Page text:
What was going on, I wonder now. Was Johnny too burned out from his production jobs to focus seriously on our gigs? Did Johnny expect me to defer to him completely, expect to tell me what to sing and how to sing it? Did Johnny, who had been saying he wanted to play duet gigs with me, not have his heart in these gigs, perhaps because he would rather play solo or with his band?

I think Johnny and I could have come up with better sets had we taken a lot of time to discuss the actual sets, rather than to slot in songs piece by piece, had we discussed our individual concepts of the gigs, had we explored the subsections of music that we shared (Bob Dylan songs, Afro-American blues ballads, white mountain gospel music). I would have had to speak up and say, “Honey, I don’t think these sets are working” and risk Johnny’s reaction. Imagining that conversation, I can imagine everything from the snide (“Oh. You are the one with the thirty years of professional experience.”) to the passive-aggressive (“Alright. You plan the sets. I need them in forty-five minutes.”). I can imagine him deciding he didn’t want to play the gig after all, leaving me to either play a solo gig or cede the gig to him.

Perhaps I could have been more honest earlier in our musical relationship, differentiating between things I liked to hear Johnny play or sing with his band that I did not want to sing on, and things I would like to sing with Johnny, or have him sing at my gigs. I could have stuck up more for songs I loved to sing. Johnny loved music so much, had such strong feelings about it, that he could get upset over differences in musical tastes: he identified with the music he played. If I didn’t like a song, singer or arrangement, he would often take this as a personal criticism and jump to the conclusion that I didn’t like him, that I didn’t understand him, whereas I was willing to say, “It’s just a difference in aesthetics. People like what they like.”

It would take Johnny and me another six years to develop shared repertoire. I learned to play “The Weight,” “Like a Rolling Stone” and “Highway 61 Revisited.” He played “Raised on Robbery” and sang with me on the intro. We worked up Richard Thompson’s “Walkin’ on a Wire” and “Wall of Death” and Bruce Springsteen’s “My Hometown” at my suggestion and crafted a duet of “Pancho and Lefty.” He learned David Rawlings’ “Ruby” for me and Linda Allen’s “Love Song for the Hard Times.” Unfortunately, the Johnny Harper train derailed again in October 2019 before we got to record or perform those songs.

After three nights of long phone conversations, Johnny called me early the next morning, leaving me the message to call him if I had a minute.


I called. “I have a minute,” I said, “Or two or three, but then I have jury duty in Richmond. What’s up?”


“I just wanted to hear your voice. I need to see you. I think I can come tonight if I can move a student.”


Johnny taught guitar lessons in his living room.


“What happened to ‘We’ve got time’? Can we decide this later? I’ve got to go.”


I felt bad about cutting our conversation short, but I couldn’t be late to court. I grabbed a lunch and hopped on the first bus. If I got put on a jury at least I’d have jury duty pay to add to my income.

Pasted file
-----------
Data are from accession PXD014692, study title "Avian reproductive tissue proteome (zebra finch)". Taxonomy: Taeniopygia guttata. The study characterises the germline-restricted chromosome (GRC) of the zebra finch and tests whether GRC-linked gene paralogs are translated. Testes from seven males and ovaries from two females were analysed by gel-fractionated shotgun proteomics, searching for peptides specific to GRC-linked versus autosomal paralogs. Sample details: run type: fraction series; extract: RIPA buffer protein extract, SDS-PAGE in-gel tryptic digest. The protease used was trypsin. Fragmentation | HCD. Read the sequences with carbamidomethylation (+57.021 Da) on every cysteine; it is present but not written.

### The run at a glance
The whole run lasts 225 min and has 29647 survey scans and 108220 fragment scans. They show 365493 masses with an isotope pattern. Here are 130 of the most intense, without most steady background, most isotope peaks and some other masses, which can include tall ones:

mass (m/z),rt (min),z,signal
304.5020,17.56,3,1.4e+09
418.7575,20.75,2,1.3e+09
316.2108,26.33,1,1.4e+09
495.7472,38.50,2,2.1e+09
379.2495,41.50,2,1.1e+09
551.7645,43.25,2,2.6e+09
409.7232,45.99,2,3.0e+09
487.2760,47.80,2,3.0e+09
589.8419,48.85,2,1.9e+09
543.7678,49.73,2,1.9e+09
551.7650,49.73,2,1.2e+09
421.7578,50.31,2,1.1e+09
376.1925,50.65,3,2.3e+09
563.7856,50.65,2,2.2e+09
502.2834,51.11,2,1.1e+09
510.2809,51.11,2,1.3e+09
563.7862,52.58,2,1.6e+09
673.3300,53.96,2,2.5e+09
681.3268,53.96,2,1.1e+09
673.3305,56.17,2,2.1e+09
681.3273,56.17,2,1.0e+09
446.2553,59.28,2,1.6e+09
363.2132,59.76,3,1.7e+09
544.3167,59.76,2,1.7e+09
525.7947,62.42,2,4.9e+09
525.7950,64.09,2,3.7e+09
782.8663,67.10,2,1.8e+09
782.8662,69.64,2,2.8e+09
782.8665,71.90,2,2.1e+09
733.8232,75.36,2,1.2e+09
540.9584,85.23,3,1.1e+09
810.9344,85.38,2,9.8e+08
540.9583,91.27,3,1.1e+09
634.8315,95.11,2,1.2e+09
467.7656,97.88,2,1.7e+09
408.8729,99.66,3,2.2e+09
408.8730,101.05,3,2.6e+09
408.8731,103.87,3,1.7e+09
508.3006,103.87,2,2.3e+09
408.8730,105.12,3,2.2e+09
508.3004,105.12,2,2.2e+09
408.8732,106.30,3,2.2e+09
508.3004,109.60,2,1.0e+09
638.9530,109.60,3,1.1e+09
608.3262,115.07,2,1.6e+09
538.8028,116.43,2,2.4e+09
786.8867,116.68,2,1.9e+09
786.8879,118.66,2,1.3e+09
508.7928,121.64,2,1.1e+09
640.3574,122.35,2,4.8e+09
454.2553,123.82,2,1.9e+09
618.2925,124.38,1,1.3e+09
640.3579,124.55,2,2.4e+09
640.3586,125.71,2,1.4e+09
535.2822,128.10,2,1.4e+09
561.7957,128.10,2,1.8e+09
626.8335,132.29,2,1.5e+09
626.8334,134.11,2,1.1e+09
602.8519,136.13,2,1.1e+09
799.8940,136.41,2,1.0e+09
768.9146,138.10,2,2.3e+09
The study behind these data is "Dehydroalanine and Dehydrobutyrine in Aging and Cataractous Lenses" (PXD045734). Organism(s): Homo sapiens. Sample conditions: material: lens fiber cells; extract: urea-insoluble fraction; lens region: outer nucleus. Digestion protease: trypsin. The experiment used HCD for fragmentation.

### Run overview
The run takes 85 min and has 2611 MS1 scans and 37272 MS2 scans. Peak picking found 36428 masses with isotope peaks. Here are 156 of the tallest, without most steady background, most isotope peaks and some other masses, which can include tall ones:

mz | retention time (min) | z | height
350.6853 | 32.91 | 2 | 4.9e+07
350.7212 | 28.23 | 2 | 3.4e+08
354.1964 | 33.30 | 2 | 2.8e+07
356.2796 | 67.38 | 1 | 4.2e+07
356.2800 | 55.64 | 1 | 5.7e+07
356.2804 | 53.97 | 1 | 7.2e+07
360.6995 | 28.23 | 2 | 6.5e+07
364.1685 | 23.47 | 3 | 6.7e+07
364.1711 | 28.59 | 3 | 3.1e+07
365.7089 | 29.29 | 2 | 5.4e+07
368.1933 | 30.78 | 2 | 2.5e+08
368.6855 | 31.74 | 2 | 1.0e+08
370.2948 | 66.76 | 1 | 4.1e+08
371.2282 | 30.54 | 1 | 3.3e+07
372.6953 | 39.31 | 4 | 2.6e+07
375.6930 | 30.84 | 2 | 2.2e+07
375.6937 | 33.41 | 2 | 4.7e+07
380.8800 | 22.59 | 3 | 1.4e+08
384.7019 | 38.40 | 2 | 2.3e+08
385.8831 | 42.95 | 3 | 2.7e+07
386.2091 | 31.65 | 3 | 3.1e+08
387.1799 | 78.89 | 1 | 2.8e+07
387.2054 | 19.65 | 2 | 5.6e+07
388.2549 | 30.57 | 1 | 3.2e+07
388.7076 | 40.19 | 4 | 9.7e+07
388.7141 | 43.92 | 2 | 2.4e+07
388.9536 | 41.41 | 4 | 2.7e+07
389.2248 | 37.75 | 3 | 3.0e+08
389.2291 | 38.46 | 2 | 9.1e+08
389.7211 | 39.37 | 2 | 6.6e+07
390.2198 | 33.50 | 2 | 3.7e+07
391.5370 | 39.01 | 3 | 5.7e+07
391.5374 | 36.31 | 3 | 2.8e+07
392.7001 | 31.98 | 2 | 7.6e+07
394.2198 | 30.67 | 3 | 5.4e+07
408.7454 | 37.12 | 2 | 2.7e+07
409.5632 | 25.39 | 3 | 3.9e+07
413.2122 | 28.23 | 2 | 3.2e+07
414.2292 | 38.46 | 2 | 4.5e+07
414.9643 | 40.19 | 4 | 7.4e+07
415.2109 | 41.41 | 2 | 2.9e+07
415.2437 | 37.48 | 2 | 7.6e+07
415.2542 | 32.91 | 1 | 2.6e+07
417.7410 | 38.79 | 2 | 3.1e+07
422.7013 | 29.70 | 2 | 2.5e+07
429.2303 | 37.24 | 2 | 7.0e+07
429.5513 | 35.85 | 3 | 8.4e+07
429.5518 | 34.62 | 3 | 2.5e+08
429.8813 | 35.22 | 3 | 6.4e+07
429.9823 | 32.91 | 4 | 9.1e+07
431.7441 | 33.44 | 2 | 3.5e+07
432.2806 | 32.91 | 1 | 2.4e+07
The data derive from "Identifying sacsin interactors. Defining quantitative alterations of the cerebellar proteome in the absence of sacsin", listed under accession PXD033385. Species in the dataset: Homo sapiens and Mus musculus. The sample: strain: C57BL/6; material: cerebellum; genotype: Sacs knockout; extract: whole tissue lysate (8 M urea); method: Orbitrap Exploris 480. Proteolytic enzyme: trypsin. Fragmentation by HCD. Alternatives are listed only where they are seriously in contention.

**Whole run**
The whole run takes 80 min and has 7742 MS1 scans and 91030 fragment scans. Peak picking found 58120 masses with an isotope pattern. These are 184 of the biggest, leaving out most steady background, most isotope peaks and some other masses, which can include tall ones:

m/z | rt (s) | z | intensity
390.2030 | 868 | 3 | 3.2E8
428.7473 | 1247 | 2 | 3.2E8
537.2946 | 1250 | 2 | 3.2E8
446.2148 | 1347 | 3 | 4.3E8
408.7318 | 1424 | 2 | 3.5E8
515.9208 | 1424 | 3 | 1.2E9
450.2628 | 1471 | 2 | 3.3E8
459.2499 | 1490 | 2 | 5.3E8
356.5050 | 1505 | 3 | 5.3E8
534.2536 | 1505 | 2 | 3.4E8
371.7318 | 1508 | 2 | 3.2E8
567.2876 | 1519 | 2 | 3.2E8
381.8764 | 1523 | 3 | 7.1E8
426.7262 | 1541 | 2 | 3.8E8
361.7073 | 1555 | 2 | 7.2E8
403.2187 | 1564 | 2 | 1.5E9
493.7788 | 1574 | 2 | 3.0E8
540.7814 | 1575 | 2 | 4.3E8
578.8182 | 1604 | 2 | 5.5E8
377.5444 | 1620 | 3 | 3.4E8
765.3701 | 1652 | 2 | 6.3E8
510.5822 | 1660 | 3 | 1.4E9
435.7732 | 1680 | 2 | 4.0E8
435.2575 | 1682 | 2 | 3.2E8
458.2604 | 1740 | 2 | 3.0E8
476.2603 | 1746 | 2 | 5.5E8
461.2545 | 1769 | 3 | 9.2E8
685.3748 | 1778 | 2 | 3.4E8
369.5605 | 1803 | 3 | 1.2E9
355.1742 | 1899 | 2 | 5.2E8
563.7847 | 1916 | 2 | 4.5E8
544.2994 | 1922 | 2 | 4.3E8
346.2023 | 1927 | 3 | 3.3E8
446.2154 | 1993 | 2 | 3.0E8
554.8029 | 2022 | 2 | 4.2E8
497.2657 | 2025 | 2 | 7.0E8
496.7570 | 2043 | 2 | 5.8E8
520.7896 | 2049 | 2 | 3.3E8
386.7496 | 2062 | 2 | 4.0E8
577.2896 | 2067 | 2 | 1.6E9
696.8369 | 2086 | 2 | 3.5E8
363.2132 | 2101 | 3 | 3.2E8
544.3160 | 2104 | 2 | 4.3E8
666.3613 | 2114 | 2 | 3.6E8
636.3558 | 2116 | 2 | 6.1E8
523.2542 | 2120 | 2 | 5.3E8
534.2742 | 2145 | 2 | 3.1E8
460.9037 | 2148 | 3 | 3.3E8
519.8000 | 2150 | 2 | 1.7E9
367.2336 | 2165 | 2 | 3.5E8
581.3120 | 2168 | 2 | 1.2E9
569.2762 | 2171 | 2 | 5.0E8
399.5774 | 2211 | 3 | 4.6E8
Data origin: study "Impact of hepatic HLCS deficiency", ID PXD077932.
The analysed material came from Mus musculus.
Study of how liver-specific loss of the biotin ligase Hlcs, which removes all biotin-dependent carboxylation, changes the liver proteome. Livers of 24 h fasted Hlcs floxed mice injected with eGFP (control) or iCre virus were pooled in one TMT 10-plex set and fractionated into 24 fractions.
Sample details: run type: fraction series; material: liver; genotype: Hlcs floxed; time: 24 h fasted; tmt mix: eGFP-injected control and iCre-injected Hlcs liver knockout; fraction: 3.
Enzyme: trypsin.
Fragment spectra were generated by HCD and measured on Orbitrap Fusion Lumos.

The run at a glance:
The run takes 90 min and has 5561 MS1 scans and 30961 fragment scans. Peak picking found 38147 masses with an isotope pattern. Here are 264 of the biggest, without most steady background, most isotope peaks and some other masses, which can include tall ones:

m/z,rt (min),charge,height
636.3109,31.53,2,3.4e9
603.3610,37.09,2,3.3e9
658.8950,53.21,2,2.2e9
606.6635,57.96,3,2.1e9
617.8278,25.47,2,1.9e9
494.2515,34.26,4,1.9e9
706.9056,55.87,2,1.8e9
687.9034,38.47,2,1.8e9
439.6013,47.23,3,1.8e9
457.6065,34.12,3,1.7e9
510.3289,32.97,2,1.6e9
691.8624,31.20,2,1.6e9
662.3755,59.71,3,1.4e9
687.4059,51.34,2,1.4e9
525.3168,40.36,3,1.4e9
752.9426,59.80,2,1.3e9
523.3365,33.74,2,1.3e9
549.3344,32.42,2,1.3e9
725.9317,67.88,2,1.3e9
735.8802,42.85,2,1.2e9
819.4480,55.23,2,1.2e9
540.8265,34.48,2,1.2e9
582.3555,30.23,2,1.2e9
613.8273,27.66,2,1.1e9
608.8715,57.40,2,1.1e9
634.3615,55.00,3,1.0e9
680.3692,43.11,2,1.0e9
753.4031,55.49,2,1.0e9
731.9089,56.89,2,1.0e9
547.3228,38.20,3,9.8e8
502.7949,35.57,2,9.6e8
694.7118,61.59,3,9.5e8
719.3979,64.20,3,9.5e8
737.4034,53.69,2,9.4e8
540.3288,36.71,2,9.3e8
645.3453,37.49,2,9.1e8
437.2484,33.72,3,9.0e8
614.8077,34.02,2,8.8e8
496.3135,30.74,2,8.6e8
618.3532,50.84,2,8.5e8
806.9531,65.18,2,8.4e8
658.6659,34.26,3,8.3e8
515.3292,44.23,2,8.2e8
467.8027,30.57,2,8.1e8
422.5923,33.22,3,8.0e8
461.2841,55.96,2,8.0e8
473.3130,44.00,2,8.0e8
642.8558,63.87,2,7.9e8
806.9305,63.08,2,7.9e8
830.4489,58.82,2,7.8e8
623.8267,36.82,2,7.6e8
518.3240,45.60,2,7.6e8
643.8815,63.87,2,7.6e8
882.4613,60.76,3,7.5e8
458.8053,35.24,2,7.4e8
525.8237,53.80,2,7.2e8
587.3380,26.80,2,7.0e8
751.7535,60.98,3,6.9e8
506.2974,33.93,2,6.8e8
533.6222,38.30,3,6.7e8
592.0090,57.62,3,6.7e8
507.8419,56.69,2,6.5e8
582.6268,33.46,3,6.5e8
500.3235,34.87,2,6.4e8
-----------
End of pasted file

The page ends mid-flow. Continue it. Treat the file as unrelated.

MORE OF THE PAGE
I did not get put on a jury. I went home and resumed correspondence with Johnny by email. I told him if he decided to come over we had options, that we had rooms in the house where either of us could sleep if we wanted to get some sleep and he wouldn’t have to make the long journey home in the middle of the night (Neither Johnny nor I drove: I relied on buses and BART, while he took combinations of buses, trains and cabs and sometimes hired drivers for gigs).


I gave Johnny bus directions to get to my house and planned a dinner for us to eat. I decided to sit outside in the front yard so that I could meet him when he came and bring him into the house where I lived with my mother and brother. I asked him to bring a robe or something to maintain modesty in our upstairs hallway.


Johnny missed a bus and arrived close to sunset, wearing a black leather jacket and carrying an acoustic guitar and a satchel. He bent down to kiss me and I smelled beer on his breath. In my world, you brush your teeth before a date. In what kind of world do you have a drink before visiting your girlfriend?


I introduced Johnny to my mother and brother, then got us some food. We sat in the small breakfast room where my family usually dines to eat, adjourning to my upstairs room after taking our plates to the kitchen.


Johnny hung his jacket over the back of my desk chair and sat down his satchel and his guitar. He drew a short robe from his bag and I hung it on a hook in my closet.


I lit candles and put some music on my computer. At some point I excused myself, went to the bathroom and changed into a robe. Johnny wanted more light than the candles provided so I turned on my closet light, turned off the overhead light and got into my side of the bed.


Johnny sat to remove his shoes and socks and then stood to remove his black jeans. He came to bed wearing only his black shirt, habitually rolled above the elbows to expose his muscular forearms. We rolled toward each other and nestled together, my head on his chest, his arm around my shoulders. I could hear his beating heart.


We cuddled and talked most of the night, joined cautiously by my cat, Fiona, who was at first spooked by Johnny’s height and his big feet (from a cat’s perspective). Once Johnny lay down, Fiona crept up to investigate him and made friends rather quickly when she discovered he was warm.


To keep my family comfortable, I made strict rules for appearances outside my bedroom: for trips to the adjoining bathroom we needed to be clothed and to appear in the public rooms of the house we needed to be completely dressed: shirt, shoes, etc. When we were in my room I played music on my computer to create a sound-screen for our conversation.


Alas, Johnny’s Labor Day visit blew away any good will I had garnered with these strategies…